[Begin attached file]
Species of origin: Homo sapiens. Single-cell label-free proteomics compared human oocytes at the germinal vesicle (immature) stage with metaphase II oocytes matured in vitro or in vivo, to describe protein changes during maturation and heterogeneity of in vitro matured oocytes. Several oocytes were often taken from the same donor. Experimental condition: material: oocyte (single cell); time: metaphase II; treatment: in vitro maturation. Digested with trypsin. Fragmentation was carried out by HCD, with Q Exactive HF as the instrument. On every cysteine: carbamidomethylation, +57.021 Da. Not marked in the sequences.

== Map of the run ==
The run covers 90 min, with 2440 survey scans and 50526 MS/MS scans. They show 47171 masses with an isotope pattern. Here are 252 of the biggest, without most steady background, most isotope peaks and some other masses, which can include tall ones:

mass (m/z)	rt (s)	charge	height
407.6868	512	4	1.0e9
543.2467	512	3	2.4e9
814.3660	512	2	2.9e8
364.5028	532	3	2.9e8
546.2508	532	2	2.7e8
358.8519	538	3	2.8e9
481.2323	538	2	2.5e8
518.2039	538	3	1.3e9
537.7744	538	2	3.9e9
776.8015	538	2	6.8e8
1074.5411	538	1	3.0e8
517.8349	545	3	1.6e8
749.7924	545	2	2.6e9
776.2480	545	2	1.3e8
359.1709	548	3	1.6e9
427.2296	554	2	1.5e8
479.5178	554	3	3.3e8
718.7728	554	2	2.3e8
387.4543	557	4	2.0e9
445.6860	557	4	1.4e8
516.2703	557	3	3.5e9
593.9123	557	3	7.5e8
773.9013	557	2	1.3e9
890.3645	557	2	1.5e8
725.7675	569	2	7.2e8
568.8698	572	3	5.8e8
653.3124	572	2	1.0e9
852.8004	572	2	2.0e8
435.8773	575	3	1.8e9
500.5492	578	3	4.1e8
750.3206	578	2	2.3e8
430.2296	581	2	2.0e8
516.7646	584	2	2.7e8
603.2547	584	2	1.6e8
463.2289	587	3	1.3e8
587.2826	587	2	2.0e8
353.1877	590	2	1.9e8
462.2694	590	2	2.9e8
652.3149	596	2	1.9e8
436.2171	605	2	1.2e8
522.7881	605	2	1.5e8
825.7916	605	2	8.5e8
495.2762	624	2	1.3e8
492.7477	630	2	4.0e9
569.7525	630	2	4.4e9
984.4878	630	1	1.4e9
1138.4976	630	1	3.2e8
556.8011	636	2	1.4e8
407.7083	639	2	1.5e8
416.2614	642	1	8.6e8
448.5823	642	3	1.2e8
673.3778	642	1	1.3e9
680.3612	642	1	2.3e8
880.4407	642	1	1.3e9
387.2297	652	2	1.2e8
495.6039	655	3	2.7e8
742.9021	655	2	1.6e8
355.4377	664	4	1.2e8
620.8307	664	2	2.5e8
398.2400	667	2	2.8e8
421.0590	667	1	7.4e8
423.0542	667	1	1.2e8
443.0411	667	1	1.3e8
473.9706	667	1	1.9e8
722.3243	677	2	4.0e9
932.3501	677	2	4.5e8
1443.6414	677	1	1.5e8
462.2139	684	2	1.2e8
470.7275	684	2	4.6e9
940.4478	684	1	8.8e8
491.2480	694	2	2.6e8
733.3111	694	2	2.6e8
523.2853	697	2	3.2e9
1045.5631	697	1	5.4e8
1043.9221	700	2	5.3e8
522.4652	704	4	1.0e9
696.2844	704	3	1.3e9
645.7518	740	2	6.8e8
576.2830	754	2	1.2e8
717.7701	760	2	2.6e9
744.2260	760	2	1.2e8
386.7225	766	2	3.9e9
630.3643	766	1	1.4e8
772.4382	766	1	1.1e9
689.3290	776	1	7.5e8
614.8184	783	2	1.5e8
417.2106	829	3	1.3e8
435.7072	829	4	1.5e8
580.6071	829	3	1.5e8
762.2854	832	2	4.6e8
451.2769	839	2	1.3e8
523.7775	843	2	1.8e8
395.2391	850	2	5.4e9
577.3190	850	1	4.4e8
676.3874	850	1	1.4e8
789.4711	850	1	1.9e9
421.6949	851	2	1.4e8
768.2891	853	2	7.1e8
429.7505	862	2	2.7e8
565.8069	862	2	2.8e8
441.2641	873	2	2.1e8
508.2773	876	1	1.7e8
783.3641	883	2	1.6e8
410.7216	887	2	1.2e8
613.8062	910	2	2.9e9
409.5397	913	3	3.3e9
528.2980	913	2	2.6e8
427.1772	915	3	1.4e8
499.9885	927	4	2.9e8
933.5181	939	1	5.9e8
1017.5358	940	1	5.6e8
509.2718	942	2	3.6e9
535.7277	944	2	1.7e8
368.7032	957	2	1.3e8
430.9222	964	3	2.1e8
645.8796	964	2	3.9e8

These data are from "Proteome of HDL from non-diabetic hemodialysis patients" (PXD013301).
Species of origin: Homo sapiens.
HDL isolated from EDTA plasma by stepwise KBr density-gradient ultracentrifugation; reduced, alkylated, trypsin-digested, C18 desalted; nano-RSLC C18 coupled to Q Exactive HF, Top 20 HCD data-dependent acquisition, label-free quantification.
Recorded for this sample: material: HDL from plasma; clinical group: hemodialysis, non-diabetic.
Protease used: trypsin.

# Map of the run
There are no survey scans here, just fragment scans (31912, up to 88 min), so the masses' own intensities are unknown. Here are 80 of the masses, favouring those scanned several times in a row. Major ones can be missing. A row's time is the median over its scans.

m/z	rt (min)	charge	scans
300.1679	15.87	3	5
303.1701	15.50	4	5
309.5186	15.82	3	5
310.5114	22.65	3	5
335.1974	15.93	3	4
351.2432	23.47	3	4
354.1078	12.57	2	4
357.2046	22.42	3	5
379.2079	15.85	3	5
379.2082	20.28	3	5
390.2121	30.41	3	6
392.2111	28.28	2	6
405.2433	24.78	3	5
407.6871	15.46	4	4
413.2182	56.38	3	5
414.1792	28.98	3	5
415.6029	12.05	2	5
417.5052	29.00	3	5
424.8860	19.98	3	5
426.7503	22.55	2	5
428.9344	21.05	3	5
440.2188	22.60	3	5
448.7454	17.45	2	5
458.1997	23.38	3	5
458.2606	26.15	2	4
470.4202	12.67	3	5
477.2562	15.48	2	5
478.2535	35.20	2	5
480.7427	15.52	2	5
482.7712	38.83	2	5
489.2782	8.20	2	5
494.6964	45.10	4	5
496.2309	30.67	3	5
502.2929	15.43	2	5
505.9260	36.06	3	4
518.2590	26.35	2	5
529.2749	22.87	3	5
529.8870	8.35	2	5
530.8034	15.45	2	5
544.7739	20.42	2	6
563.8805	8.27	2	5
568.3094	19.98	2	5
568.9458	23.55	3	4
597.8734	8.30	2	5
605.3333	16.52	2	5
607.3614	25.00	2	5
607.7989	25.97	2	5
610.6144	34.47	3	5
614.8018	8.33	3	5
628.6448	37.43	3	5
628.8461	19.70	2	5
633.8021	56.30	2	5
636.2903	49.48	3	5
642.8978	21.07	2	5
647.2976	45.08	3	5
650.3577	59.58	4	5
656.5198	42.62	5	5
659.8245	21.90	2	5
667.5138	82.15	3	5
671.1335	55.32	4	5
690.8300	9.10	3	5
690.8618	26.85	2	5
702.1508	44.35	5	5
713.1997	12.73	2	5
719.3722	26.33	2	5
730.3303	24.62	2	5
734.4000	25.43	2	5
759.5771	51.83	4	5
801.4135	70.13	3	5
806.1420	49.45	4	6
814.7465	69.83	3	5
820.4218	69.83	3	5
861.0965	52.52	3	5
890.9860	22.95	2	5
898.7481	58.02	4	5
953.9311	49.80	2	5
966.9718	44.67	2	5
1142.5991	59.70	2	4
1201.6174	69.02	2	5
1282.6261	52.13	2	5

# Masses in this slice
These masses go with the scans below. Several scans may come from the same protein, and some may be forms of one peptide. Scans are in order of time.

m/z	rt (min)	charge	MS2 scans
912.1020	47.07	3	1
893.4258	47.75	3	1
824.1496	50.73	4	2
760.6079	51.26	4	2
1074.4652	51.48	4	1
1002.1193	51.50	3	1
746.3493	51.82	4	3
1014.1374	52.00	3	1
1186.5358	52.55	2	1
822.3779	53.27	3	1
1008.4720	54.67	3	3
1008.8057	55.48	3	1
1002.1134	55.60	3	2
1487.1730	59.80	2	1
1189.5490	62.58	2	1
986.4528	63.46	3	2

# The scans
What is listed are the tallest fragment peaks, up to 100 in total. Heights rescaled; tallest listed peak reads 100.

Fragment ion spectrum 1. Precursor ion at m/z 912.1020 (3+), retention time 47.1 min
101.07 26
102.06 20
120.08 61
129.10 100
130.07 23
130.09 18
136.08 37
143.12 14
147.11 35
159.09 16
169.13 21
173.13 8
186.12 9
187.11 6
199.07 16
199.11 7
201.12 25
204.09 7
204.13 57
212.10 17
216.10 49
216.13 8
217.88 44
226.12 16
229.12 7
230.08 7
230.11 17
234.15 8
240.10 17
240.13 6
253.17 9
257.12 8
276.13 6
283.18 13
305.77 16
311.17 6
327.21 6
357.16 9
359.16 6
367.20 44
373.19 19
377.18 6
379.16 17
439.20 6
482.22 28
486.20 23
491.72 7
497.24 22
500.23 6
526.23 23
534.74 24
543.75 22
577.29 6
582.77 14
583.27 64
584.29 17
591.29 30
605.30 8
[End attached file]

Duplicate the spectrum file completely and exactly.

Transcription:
Species of origin: Homo sapiens. Single-cell label-free proteomics compared human oocytes at the germinal vesicle (immature) stage with metaphase II oocytes matured in vitro or in vivo, to describe protein changes during maturation and heterogeneity of in vitro matured oocytes. Several oocytes were often taken from the same donor. Experimental condition: material: oocyte (single cell); time: metaphase II; treatment: in vitro maturation. Digested with trypsin. Fragmentation was carried out by HCD, with Q Exactive HF as the instrument. On every cysteine: carbamidomethylation, +57.021 Da. Not marked in the sequences.

== Map of the run ==
The run covers 90 min, with 2440 survey scans and 50526 MS/MS scans. They show 47171 masses with an isotope pattern. Here are 252 of the biggest, without most steady background, most isotope peaks and some other masses, which can include tall ones:

mass (m/z)	rt (s)	charge	height
407.6868	512	4	1.0e9
543.2467	512	3	2.4e9
814.3660	512	2	2.9e8
364.5028	532	3	2.9e8
546.2508	532	2	2.7e8
358.8519	538	3	2.8e9
481.2323	538	2	2.5e8
518.2039	538	3	1.3e9
537.7744	538	2	3.9e9
776.8015	538	2	6.8e8
1074.5411	538	1	3.0e8
517.8349	545	3	1.6e8
749.7924	545	2	2.6e9
776.2480	545	2	1.3e8
359.1709	548	3	1.6e9
427.2296	554	2	1.5e8
479.5178	554	3	3.3e8
718.7728	554	2	2.3e8
387.4543	557	4	2.0e9
445.6860	557	4	1.4e8
516.2703	557	3	3.5e9
593.9123	557	3	7.5e8
773.9013	557	2	1.3e9
890.3645	557	2	1.5e8
725.7675	569	2	7.2e8
568.8698	572	3	5.8e8
653.3124	572	2	1.0e9
852.8004	572	2	2.0e8
435.8773	575	3	1.8e9
500.5492	578	3	4.1e8
750.3206	578	2	2.3e8
430.2296	581	2	2.0e8
516.7646	584	2	2.7e8
603.2547	584	2	1.6e8
463.2289	587	3	1.3e8
587.2826	587	2	2.0e8
353.1877	590	2	1.9e8
462.2694	590	2	2.9e8
652.3149	596	2	1.9e8
436.2171	605	2	1.2e8
522.7881	605	2	1.5e8
825.7916	605	2	8.5e8
495.2762	624	2	1.3e8
492.7477	630	2	4.0e9
569.7525	630	2	4.4e9
984.4878	630	1	1.4e9
1138.4976	630	1	3.2e8
556.8011	636	2	1.4e8
407.7083	639	2	1.5e8
416.2614	642	1	8.6e8
448.5823	642	3	1.2e8
673.3778	642	1	1.3e9
680.3612	642	1	2.3e8
880.4407	642	1	1.3e9
387.2297	652	2	1.2e8
495.6039	655	3	2.7e8
742.9021	655	2	1.6e8
355.4377	664	4	1.2e8
620.8307	664	2	2.5e8
398.2400	667	2	2.8e8
421.0590	667	1	7.4e8
423.0542	667	1	1.2e8
443.0411	667	1	1.3e8
473.9706	667	1	1.9e8
722.3243	677	2	4.0e9
932.3501	677	2	4.5e8
1443.6414	677	1	1.5e8
462.2139	684	2	1.2e8
470.7275	684	2	4.6e9
940.4478	684	1	8.8e8
491.2480	694	2	2.6e8
733.3111	694	2	2.6e8
523.2853	697	2	3.2e9
1045.5631	697	1	5.4e8
1043.9221	700	2	5.3e8
522.4652	704	4	1.0e9
696.2844	704	3	1.3e9
645.7518	740	2	6.8e8
576.2830	754	2	1.2e8
717.7701	760	2	2.6e9
744.2260	760	2	1.2e8
386.7225	766	2	3.9e9
630.3643	766	1	1.4e8
772.4382	766	1	1.1e9
689.3290	776	1	7.5e8
614.8184	783	2	1.5e8
417.2106	829	3	1.3e8
435.7072	829	4	1.5e8
580.6071	829	3	1.5e8
762.2854	832	2	4.6e8
451.2769	839	2	1.3e8
523.7775	843	2	1.8e8
395.2391	850	2	5.4e9
577.3190	850	1	4.4e8
676.3874	850	1	1.4e8
789.4711	850	1	1.9e9
421.6949	851	2	1.4e8
768.2891	853	2	7.1e8
429.7505	862	2	2.7e8
565.8069	862	2	2.8e8
441.2641	873	2	2.1e8
508.2773	876	1	1.7e8
783.3641	883	2	1.6e8
410.7216	887	2	1.2e8
613.8062	910	2	2.9e9
409.5397	913	3	3.3e9
528.2980	913	2	2.6e8
427.1772	915	3	1.4e8
499.9885	927	4	2.9e8
933.5181	939	1	5.9e8
1017.5358	940	1	5.6e8
509.2718	942	2	3.6e9
535.7277	944	2	1.7e8
368.7032	957	2	1.3e8
430.9222	964	3	2.1e8
645.8796	964	2	3.9e8

These data are from "Proteome of HDL from non-diabetic hemodialysis patients" (PXD013301).
Species of origin: Homo sapiens.
HDL isolated from EDTA plasma by stepwise KBr density-gradient ultracentrifugation; reduced, alkylated, trypsin-digested, C18 desalted; nano-RSLC C18 coupled to Q Exactive HF, Top 20 HCD data-dependent acquisition, label-free quantification.
Recorded for this sample: material: HDL from plasma; clinical group: hemodialysis, non-diabetic.
Protease used: trypsin.

# Map of the run
There are no survey scans here, just fragment scans (31912, up to 88 min), so the masses' own intensities are unknown. Here are 80 of the masses, favouring those scanned several times in a row. Major ones can be missing. A row's time is the median over its scans.

m/z	rt (min)	charge	scans
300.1679	15.87	3	5
303.1701	15.50	4	5
309.5186	15.82	3	5
310.5114	22.65	3	5
335.1974	15.93	3	4
351.2432	23.47	3	4
354.1078	12.57	2	4
357.2046	22.42	3	5
379.2079	15.85	3	5
379.2082	20.28	3	5
390.2121	30.41	3	6
392.2111	28.28	2	6
405.2433	24.78	3	5
407.6871	15.46	4	4
413.2182	56.38	3	5
414.1792	28.98	3	5
415.6029	12.05	2	5
417.5052	29.00	3	5
424.8860	19.98	3	5
426.7503	22.55	2	5
428.9344	21.05	3	5
440.2188	22.60	3	5
448.7454	17.45	2	5
458.1997	23.38	3	5
458.2606	26.15	2	4
470.4202	12.67	3	5
477.2562	15.48	2	5
478.2535	35.20	2	5
480.7427	15.52	2	5
482.7712	38.83	2	5
489.2782	8.20	2	5
494.6964	45.10	4	5
496.2309	30.67	3	5
502.2929	15.43	2	5
505.9260	36.06	3	4
518.2590	26.35	2	5
529.2749	22.87	3	5
529.8870	8.35	2	5
530.8034	15.45	2	5
544.7739	20.42	2	6
563.8805	8.27	2	5
568.3094	19.98	2	5
568.9458	23.55	3	4
597.8734	8.30	2	5
605.3333	16.52	2	5
607.3614	25.00	2	5
607.7989	25.97	2	5
610.6144	34.47	3	5
614.8018	8.33	3	5
628.6448	37.43	3	5
628.8461	19.70	2	5
633.8021	56.30	2	5
636.2903	49.48	3	5
642.8978	21.07	2	5
647.2976	45.08	3	5
650.3577	59.58	4	5
656.5198	42.62	5	5
659.8245	21.90	2	5
667.5138	82.15	3	5
671.1335	55.32	4	5
690.8300	9.10	3	5
690.8618	26.85	2	5
702.1508	44.35	5	5
713.1997	12.73	2	5
719.3722	26.33	2	5
730.3303	24.62	2	5
734.4000	25.43	2	5
759.5771	51.83	4	5
801.4135	70.13	3	5
806.1420	49.45	4	6
814.7465	69.83	3	5
820.4218	69.83	3	5
861.0965	52.52	3	5
890.9860	22.95	2	5
898.7481	58.02	4	5
953.9311	49.80	2	5
966.9718	44.67	2	5
1142.5991	59.70	2	4
1201.6174	69.02	2	5
1282.6261	52.13	2	5

# Masses in this slice
These masses go with the scans below. Several scans may come from the same protein, and some may be forms of one peptide. Scans are in order of time.

m/z	rt (min)	charge	MS2 scans
912.1020	47.07	3	1
893.4258	47.75	3	1
824.1496	50.73	4	2
760.6079	51.26	4	2
1074.4652	51.48	4	1
1002.1193	51.50	3	1
746.3493	51.82	4	3
1014.1374	52.00	3	1
1186.5358	52.55	2	1
822.3779	53.27	3	1
1008.4720	54.67	3	3
1008.8057	55.48	3	1
1002.1134	55.60	3	2
1487.1730	59.80	2	1
1189.5490	62.58	2	1
986.4528	63.46	3	2

# The scans
What is listed are the tallest fragment peaks, up to 100 in total. Heights rescaled; tallest listed peak reads 100.

Fragment ion spectrum 1. Precursor ion at m/z 912.1020 (3+), retention time 47.1 min
101.07 26
102.06 20
120.08 61
129.10 100
130.07 23
130.09 18
136.08 37
143.12 14
147.11 35
159.09 16
169.13 21
173.13 8
186.12 9
187.11 6
199.07 16
199.11 7
201.12 25
204.09 7
204.13 57
212.10 17
216.10 49
216.13 8
217.88 44
226.12 16
229.12 7
230.08 7
230.11 17
234.15 8
240.10 17
240.13 6
253.17 9
257.12 8
276.13 6
283.18 13
305.77 16
311.17 6
327.21 6
357.16 9
359.16 6
367.20 44
373.19 19
377.18 6
379.16 17
439.20 6
482.22 28
486.20 23
491.72 7
497.24 22
500.23 6
526.23 23
534.74 24
543.75 22
577.29 6
582.77 14
583.27 64
584.29 17
591.29 30
605.30 8